The planetary scanning which was so tedious in the second instalment has been simplified and improved for the third game. Now, rather than having to scan the entire surface of every planet to collect minerals, you only scan planets that have something specific on them. Instead, you have a scanning pulse that you can activate on the solar system map. As you move your ship around the map and activate the pulse, any planets or other areas of space with something of use on them highlight and you can go and collect them pretty much straight away. You have to plan things out carefully though, since every scan you do raises the chance that the Reapers will detect you and come after you, at which point you have to escape their ships quickly. After this point, the Reapers will remain there until after you’ve completed another mission. It’s a shame that scanning never leads to additional missions like it occasionally did before, but at least it’s not a long drawn out process this time. Outrunning the Reapers is always quite easy so the scanning is fairly pain free, if a little simplistic. It at least makes you feel like you’re doing a bit more for the war effort since most of the things you locate through scanning are new war assets, which are vital to success at the game’s conclusion. You’ll basically have to scan as many of these as possible if you want to ensure you have enough for the final confrontation.
The main focus of the game though is on the story and especially on the characters. This is where Bioware always excel themselves. There are some new characters here but most of the pleasure in the interactions comes from meeting up with many of the people you’ve worked with in the previous two games, which is why the game just wouldn’t work as well if you haven’t played them. Conversations are done extremely well and the dialogue options have improved so that it’s usually clear what the intention behind the line is before you select it. This saves the occasional moments I had in the previous game where I’d end up having to reload because the option I’d selected turned out to be completely different to what I actually wanted to say. The game actually has various options available at the start and you can choose to play a mode without conversation options, though I can’t imagine why anyone would want to do this.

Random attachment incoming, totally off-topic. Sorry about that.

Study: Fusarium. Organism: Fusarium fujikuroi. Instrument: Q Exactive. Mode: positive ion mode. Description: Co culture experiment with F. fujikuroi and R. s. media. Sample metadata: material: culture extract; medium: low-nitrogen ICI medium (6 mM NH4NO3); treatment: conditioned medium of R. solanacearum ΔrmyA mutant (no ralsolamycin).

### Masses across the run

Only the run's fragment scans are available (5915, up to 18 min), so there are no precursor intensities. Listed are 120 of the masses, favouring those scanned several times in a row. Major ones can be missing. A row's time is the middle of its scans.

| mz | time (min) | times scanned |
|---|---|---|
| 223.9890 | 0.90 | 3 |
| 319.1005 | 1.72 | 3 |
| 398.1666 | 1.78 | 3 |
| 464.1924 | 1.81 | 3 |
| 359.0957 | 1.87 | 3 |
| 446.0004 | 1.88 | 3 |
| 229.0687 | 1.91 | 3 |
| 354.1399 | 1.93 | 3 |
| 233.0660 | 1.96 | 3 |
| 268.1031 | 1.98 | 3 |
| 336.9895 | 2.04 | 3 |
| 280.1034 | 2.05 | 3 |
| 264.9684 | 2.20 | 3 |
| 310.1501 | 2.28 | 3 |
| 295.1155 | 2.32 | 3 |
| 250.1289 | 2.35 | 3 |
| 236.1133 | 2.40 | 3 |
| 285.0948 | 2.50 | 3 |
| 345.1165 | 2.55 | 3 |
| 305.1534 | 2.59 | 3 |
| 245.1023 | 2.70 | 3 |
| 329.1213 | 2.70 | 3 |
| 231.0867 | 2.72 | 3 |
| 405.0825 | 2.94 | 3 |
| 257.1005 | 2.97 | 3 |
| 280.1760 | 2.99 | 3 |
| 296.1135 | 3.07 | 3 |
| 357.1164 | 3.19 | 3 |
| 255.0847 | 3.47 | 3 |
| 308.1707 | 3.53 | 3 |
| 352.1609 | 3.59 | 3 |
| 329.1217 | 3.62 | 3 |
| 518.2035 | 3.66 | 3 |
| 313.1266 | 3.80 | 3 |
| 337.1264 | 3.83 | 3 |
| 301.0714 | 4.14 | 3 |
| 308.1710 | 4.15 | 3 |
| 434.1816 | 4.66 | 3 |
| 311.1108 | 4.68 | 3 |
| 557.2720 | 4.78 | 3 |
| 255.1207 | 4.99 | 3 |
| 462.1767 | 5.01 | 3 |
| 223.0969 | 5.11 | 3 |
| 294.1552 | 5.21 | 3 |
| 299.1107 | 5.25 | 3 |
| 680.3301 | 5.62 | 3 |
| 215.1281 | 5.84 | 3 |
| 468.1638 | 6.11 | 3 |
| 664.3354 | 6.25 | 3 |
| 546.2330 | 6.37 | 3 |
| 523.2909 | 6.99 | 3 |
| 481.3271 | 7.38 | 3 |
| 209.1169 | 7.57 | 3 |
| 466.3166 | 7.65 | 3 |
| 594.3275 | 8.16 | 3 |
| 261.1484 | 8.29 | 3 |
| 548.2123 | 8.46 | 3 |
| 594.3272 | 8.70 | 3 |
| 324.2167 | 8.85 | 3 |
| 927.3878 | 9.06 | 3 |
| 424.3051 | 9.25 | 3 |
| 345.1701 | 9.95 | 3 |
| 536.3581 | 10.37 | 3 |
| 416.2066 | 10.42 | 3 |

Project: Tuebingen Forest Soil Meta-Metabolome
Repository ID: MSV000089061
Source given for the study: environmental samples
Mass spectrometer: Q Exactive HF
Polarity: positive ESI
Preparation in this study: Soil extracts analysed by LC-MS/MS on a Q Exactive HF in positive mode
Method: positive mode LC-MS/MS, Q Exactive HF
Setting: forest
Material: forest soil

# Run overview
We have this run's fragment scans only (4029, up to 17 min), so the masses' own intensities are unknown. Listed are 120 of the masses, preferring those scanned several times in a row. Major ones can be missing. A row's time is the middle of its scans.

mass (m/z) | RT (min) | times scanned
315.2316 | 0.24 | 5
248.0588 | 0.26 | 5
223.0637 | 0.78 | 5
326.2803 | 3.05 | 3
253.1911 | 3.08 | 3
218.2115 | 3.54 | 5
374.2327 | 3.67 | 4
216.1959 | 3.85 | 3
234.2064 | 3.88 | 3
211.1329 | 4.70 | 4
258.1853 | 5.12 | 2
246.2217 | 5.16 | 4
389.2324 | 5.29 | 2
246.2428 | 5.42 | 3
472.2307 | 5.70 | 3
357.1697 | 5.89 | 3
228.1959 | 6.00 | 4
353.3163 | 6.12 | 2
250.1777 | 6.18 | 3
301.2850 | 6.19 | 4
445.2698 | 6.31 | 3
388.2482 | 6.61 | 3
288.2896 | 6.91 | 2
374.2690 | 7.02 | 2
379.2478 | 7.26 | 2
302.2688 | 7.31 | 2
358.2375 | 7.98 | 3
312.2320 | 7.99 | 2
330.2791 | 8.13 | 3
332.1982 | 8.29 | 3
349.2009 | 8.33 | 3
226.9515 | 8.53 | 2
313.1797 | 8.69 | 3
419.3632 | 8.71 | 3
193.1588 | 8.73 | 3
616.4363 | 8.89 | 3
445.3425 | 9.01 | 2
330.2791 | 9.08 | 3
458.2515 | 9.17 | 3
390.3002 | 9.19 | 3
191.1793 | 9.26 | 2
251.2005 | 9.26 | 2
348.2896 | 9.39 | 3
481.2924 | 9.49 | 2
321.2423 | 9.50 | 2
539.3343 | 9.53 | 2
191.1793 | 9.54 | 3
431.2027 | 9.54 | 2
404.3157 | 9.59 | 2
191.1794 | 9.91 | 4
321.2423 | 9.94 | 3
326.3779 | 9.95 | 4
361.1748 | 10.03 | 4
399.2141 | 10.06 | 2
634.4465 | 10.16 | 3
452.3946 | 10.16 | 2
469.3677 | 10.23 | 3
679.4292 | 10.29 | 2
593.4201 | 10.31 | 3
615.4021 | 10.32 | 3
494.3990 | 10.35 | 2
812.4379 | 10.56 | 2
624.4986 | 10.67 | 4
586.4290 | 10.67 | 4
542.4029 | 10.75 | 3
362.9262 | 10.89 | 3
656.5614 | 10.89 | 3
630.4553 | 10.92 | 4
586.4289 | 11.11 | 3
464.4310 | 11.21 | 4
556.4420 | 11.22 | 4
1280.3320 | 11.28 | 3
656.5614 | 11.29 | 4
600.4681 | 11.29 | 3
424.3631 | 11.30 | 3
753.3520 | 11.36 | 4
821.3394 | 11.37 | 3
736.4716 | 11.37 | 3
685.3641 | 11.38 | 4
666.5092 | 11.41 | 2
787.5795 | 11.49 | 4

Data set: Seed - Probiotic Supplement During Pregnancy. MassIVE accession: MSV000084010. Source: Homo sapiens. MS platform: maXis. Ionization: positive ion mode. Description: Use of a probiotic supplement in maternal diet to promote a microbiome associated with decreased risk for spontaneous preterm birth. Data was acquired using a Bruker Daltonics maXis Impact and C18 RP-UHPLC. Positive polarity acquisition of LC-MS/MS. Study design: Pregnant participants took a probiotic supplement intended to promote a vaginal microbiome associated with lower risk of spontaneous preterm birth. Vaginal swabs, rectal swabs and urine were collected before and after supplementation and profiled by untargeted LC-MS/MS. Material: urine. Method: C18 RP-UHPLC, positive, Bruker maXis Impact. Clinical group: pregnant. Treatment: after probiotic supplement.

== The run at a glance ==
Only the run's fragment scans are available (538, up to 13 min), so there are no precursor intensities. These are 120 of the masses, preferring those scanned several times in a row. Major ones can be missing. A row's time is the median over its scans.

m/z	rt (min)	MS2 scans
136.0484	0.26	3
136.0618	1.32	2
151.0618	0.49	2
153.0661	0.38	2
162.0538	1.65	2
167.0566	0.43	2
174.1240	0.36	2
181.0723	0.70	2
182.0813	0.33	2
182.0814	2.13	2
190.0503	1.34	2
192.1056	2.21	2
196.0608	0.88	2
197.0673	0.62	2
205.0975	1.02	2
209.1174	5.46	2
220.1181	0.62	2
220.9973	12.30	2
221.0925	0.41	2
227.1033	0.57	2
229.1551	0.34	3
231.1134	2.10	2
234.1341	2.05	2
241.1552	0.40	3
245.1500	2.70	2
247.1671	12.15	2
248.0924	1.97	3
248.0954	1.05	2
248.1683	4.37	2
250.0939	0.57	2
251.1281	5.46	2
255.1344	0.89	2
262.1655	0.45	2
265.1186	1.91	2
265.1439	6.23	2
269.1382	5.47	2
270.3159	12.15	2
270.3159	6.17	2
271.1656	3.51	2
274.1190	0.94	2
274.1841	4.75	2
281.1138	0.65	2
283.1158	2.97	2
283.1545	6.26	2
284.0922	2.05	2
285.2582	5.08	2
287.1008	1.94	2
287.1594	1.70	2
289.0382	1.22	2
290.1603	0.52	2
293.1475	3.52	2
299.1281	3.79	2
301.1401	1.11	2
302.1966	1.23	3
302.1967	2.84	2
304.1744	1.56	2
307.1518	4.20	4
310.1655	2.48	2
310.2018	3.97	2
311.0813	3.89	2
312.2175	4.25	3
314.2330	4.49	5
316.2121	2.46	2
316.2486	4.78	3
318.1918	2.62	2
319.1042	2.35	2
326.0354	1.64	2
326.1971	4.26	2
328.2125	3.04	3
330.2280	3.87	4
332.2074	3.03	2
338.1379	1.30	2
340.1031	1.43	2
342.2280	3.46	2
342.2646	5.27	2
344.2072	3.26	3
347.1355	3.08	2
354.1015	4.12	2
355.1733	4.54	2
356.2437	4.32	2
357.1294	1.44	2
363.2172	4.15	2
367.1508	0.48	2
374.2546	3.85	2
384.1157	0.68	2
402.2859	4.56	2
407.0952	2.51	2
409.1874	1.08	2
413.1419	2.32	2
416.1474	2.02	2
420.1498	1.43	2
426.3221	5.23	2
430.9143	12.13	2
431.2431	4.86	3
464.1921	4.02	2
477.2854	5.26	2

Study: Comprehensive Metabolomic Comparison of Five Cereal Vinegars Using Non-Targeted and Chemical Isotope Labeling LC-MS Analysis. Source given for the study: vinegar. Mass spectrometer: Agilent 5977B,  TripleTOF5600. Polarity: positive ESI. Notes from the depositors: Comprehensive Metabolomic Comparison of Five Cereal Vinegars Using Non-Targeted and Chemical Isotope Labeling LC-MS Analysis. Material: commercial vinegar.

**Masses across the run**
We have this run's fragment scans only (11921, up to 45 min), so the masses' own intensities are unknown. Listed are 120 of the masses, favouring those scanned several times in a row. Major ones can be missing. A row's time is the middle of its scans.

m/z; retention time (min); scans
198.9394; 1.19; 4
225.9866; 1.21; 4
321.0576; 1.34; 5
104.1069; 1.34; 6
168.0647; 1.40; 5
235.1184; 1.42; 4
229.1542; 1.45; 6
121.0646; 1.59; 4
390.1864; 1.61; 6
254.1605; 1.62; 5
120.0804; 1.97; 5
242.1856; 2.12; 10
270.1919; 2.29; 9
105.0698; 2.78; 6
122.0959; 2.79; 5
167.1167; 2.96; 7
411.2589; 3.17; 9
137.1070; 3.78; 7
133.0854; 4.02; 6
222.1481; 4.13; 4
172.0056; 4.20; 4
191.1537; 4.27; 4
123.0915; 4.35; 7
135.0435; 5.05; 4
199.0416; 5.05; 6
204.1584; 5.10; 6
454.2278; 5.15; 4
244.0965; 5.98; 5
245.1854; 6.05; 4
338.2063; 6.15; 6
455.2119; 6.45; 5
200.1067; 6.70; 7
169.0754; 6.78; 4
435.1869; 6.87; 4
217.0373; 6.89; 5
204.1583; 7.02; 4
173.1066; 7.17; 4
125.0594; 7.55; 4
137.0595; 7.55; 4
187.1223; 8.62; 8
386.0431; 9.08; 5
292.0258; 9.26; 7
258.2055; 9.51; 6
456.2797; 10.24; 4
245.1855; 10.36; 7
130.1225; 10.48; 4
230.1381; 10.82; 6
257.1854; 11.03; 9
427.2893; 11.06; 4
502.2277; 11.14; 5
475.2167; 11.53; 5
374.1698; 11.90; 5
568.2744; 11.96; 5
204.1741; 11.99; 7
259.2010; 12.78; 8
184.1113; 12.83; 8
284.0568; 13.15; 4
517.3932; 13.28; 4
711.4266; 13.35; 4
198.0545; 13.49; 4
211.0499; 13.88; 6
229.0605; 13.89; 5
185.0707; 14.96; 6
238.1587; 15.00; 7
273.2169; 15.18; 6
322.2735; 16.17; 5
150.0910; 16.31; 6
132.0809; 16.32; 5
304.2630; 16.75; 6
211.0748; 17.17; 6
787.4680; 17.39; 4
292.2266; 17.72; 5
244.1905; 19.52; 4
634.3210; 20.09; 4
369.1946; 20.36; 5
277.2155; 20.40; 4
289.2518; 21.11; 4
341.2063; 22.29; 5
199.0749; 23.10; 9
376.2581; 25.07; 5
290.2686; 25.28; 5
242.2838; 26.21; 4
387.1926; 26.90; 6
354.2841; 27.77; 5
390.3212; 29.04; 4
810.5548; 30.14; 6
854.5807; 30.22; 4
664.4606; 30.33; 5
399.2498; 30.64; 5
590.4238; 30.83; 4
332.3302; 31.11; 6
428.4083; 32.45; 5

Romance is another returning feature. Any relationships from previous games can be resumed or one can be started with one of the new characters. The long term romances are obviously more rewarding and feel more intimately written since there’s so much happening in the game that the relationships with the new characters can feel a bit rushed. On the other hand, I have to praise Bioware for finally including openly homosexual characters this time round as opposed to simply heterosexual characters and ones who’ll go either way. This time there’s a pilot called Steve Cortez and a Comm Specialist called Samantha Traynor available as romantic options for male and female players respectively. Most importantly, their sexuality is treated as perfectly normal by everyone else, and is not treated as a defining feature of their personality. Cortez is grieving over the loss of his husband and Traynor’s preference is hinted at but they’re treated as believable characters without the writers feeling the need to focus on these aspects. And all this in spite of campaigning from the usual homophobic morons who can’t cope with anyone different to themselves. In general though the most rewarding relationships in the game are the ones that have built up over the series and so feel more meaningful. My initial relationship was with Kaidan resumed from the first game, (Commander Shepard is a woman, I don’t know who that male impostor is in the marketing for the game) and thanks to events in the second game it can be a bit rocky at times but feels more like a series of realistic interactions than a one-dimensional love story.
During the game, you have to make some of the toughest decisions to be found in an RPG. Often you’ll have to choose between the lesser of two evils in order to progress. You could be in a situation where two people or groups of people are in danger and you know that saving one would result in the death of the other, but the decision has to be made. It makes it feel like the sort of decisions a commander would have to make in a conflict like this. It’s not easy, but that fact itself shows how drawn into the story you can get while playing.